Opinion III denied defendants' summary judgment motion and deferred ruling on plaintiffs' cross-motion for the same relief. Defendants had contended the National Boulevard Bank presumption entitled them to an outright discharge if the collateral were sold below its fair market value, even if plaintiffs proved the fair market value were in fact less than Racran's outstanding debt. Opinion III rejected defendants' "Draconian approach" and held plaintiffs could rebut National Boulevard Bank's presumption by showing either (1) the sale in fact realized the collateral's fair market value or (2) the collateral's fair market value, even though greater than the sale proceeds, was less than the amount owed. 545 F. Supp. at 456-57. Defendants' summary judgment motion was denied because plaintiffs posed factual issues as to the collateral's fair market value. Id. at 457. And because plaintiffs had not themselves identified which of several possible amounts they sought to recover, Opinion III deferred ruling on their motion for summary judgment. 545 F. Supp. at 458.

In sum Opinions I-III placed CDC and Leasematic within reach of winning summary judgment on their deficiency claim against King and Rainey. CDC-Leasematic had only to show beyond genuine factual dispute what deficiency existed after properly crediting King and Rainey for the sold collateral and Racran's seized inventory. Opinion III, 545 F. Supp. at 458. Defendants now urge the key support for that result is itself undermined.

Defendants' Motion for Reconsideration

Defendants rely for their new contention on a decision by a division of the Illinois Appellate Court for the First District handed down just before Opinion III (but not then known to the parties or this Court), State National Bank of Evanston v. Northwest Dodge, Inc., 108 Ill. App.3d 376, 64 Ill.Dec. 26, 438 N.E.2d 1345 (1st Dist. 1982). Defendants argue (Mem. ¶ 7) Northwest Dodge shows "the First District no longer follows the rebuttable presumption rule enunciated in National Boulevard Bank of Chicago v. Jackson." They say the First District has now adopted the rule barring a deficiency judgment when a secured creditor fails to give notice before disposing of repossessed collateral. In effect defendants argue King's first supplemental affirmative defense, destroyed in the fire of Opinion II, has risen like a Phoenix from the ashes.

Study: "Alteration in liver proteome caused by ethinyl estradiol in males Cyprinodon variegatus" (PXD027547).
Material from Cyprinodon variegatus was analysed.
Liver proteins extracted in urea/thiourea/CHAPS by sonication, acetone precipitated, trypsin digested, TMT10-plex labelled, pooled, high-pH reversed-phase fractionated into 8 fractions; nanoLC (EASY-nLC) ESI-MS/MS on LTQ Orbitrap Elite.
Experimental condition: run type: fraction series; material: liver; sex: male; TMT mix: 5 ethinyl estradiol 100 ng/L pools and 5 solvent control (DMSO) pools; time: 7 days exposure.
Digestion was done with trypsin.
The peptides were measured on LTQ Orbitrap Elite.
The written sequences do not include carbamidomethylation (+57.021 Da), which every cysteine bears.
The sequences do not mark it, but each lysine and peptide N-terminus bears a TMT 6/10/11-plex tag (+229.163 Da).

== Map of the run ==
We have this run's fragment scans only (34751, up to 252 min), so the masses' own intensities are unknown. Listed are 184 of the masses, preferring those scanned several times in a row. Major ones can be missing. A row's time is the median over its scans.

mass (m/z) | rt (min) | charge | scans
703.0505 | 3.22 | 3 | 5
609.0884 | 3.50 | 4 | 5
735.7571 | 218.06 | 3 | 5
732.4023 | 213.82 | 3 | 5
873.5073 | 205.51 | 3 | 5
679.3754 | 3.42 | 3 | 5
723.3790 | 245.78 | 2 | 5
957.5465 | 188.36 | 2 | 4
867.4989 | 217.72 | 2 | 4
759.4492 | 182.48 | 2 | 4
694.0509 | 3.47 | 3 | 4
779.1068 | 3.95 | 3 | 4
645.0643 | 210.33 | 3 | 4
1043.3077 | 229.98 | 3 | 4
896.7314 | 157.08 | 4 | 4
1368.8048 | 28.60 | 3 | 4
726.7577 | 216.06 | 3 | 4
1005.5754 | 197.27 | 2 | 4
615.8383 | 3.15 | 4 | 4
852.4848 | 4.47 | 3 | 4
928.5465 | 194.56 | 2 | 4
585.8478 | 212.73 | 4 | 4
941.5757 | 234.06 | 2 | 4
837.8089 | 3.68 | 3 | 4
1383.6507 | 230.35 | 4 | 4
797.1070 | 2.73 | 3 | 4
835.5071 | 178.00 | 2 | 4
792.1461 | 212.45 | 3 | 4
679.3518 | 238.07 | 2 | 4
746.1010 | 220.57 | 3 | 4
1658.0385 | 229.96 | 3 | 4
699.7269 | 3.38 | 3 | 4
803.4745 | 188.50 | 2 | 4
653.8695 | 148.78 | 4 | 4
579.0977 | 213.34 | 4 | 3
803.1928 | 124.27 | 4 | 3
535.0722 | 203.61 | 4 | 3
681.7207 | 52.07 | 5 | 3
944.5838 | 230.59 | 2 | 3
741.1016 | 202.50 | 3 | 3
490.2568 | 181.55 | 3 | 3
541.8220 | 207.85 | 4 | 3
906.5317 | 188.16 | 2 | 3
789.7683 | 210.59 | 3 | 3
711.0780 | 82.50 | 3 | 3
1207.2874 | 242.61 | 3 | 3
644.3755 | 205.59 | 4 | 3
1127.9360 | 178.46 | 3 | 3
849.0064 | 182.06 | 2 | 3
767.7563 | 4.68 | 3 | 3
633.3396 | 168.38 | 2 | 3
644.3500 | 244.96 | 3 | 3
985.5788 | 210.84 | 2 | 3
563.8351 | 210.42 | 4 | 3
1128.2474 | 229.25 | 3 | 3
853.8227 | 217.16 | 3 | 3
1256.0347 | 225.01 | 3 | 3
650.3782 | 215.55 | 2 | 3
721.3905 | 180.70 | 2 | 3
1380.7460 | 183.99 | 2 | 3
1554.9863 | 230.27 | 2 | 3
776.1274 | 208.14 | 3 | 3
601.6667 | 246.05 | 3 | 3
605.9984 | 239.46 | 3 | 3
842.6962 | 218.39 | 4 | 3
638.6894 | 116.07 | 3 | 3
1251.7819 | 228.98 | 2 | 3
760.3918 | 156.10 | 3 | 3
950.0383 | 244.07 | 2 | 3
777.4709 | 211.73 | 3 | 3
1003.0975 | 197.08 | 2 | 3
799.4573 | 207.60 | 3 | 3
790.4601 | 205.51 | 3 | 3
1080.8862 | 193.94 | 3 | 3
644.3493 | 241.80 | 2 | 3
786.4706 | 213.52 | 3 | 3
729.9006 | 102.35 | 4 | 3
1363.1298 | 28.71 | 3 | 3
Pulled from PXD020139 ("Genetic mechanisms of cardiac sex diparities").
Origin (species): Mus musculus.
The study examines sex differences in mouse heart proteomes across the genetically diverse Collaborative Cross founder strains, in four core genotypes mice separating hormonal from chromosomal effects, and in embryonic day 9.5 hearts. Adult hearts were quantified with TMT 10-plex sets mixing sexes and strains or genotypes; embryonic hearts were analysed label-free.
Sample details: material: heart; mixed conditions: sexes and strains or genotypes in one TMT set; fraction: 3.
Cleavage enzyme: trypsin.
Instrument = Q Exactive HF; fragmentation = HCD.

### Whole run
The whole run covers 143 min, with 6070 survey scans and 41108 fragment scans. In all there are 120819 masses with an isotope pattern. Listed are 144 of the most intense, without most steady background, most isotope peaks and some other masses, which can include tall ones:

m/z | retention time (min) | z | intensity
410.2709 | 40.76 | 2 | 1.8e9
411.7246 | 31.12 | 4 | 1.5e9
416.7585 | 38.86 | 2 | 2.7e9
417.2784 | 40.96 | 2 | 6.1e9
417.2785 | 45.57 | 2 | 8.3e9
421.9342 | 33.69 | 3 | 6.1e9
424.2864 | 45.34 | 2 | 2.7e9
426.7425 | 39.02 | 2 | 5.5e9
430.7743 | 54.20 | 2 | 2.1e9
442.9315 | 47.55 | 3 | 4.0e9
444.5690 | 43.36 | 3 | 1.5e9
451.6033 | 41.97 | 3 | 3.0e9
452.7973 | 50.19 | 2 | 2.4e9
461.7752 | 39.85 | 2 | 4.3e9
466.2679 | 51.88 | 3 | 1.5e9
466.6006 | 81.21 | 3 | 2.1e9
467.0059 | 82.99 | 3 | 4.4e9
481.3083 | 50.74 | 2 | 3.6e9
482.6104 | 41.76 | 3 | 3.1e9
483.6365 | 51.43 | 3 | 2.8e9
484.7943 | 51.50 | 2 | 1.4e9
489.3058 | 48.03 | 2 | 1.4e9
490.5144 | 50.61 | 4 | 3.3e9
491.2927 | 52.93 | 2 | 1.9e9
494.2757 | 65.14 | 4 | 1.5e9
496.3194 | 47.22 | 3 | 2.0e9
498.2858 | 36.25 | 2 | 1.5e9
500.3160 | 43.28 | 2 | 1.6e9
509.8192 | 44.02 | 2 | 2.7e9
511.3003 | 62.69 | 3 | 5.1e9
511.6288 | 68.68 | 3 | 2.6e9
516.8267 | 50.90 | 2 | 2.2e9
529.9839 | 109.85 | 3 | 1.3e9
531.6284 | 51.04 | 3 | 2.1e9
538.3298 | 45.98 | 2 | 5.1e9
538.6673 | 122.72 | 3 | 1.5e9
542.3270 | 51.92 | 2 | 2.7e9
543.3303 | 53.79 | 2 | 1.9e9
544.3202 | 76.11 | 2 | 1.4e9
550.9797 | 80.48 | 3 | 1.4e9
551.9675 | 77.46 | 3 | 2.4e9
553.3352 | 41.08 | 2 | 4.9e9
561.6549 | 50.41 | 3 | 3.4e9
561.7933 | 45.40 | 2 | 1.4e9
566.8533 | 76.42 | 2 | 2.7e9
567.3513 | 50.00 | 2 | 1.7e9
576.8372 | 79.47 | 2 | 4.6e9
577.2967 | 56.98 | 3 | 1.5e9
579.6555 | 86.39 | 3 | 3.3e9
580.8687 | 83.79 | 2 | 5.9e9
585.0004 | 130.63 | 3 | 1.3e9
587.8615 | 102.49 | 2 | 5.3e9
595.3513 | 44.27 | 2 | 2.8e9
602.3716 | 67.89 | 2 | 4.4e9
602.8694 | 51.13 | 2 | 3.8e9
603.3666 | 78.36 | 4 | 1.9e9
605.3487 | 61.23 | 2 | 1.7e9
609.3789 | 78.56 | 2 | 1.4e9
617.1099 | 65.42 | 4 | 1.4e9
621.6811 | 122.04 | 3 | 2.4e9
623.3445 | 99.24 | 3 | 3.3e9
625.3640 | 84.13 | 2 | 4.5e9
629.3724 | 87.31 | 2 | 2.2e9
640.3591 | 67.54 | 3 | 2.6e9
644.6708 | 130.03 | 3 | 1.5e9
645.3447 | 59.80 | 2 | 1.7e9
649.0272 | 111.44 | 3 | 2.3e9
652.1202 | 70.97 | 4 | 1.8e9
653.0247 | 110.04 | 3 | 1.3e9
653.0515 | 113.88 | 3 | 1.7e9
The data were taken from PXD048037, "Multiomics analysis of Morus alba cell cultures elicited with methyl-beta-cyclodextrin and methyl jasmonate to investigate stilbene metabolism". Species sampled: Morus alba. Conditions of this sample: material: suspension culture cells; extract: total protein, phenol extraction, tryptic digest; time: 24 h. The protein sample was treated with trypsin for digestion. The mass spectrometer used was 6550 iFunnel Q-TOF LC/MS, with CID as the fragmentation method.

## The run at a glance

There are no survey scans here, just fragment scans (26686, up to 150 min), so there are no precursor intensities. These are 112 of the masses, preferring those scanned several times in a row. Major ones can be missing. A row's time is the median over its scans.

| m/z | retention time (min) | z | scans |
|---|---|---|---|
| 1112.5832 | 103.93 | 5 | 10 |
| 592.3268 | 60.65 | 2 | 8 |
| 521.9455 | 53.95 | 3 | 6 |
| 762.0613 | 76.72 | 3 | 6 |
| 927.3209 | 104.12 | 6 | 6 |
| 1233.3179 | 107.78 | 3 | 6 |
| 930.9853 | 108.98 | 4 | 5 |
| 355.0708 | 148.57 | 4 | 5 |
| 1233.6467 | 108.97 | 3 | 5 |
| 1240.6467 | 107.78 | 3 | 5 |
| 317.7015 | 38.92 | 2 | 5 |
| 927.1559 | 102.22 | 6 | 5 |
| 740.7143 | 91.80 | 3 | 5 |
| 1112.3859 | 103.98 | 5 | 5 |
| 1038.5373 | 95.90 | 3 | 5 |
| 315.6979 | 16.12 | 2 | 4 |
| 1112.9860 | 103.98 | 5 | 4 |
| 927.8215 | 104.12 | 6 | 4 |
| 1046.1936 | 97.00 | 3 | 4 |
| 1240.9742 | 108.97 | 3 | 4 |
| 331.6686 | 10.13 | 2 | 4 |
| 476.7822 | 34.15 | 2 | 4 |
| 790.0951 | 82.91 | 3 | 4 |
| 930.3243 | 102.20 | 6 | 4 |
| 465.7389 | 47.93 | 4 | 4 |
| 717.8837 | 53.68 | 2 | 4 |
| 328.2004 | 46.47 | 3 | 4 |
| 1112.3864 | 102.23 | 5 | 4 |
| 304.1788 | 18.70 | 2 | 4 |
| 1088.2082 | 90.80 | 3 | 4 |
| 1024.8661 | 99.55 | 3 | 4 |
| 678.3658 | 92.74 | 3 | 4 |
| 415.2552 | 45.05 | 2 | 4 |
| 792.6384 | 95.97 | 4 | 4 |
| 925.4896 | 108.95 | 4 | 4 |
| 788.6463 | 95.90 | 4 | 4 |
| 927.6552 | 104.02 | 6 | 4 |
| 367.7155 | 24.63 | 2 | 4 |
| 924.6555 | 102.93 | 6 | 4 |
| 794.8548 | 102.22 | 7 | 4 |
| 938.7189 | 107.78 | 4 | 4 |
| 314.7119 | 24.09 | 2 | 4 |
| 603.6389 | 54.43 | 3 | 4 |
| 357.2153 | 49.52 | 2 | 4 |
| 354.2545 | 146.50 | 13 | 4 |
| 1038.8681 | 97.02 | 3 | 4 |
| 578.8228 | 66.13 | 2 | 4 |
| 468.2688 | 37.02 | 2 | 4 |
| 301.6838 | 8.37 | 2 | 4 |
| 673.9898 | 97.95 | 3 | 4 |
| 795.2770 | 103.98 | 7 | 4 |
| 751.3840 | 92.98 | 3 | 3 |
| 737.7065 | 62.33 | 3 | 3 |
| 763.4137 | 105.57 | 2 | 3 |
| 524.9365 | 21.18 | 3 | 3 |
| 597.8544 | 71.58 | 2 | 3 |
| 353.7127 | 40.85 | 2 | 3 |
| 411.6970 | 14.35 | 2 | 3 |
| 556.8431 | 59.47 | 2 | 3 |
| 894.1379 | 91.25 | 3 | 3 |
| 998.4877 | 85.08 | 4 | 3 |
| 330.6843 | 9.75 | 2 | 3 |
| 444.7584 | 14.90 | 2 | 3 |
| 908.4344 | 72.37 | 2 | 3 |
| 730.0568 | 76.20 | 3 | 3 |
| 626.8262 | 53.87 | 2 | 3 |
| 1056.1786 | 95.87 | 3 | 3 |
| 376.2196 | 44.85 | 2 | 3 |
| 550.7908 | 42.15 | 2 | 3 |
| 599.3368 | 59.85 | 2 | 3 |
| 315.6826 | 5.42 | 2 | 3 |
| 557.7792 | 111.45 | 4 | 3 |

But the step from Northwest Dodge to defendants' desired result is an unjustified quantum leap, for the reasons treated in the next section of this opinion. At a minimum it is unclear whether Northwest Dodge stands for a rule universally applicable to failures to notify debtors (let alone guarantors). And even if the case were so construed, this Court would then have to predict the Illinois Supreme Court's resolution of the notification issue, in light of what would be a split within the First District as well as among Illinois Appellate Districts. If put to that prognosis, this Court considers the Illinois Supreme Court would follow the National Boulevard Bank presumption rule — at least where a secured creditor in a commercial (non-consumer) transaction fails to notify a guarantor before selling collateral.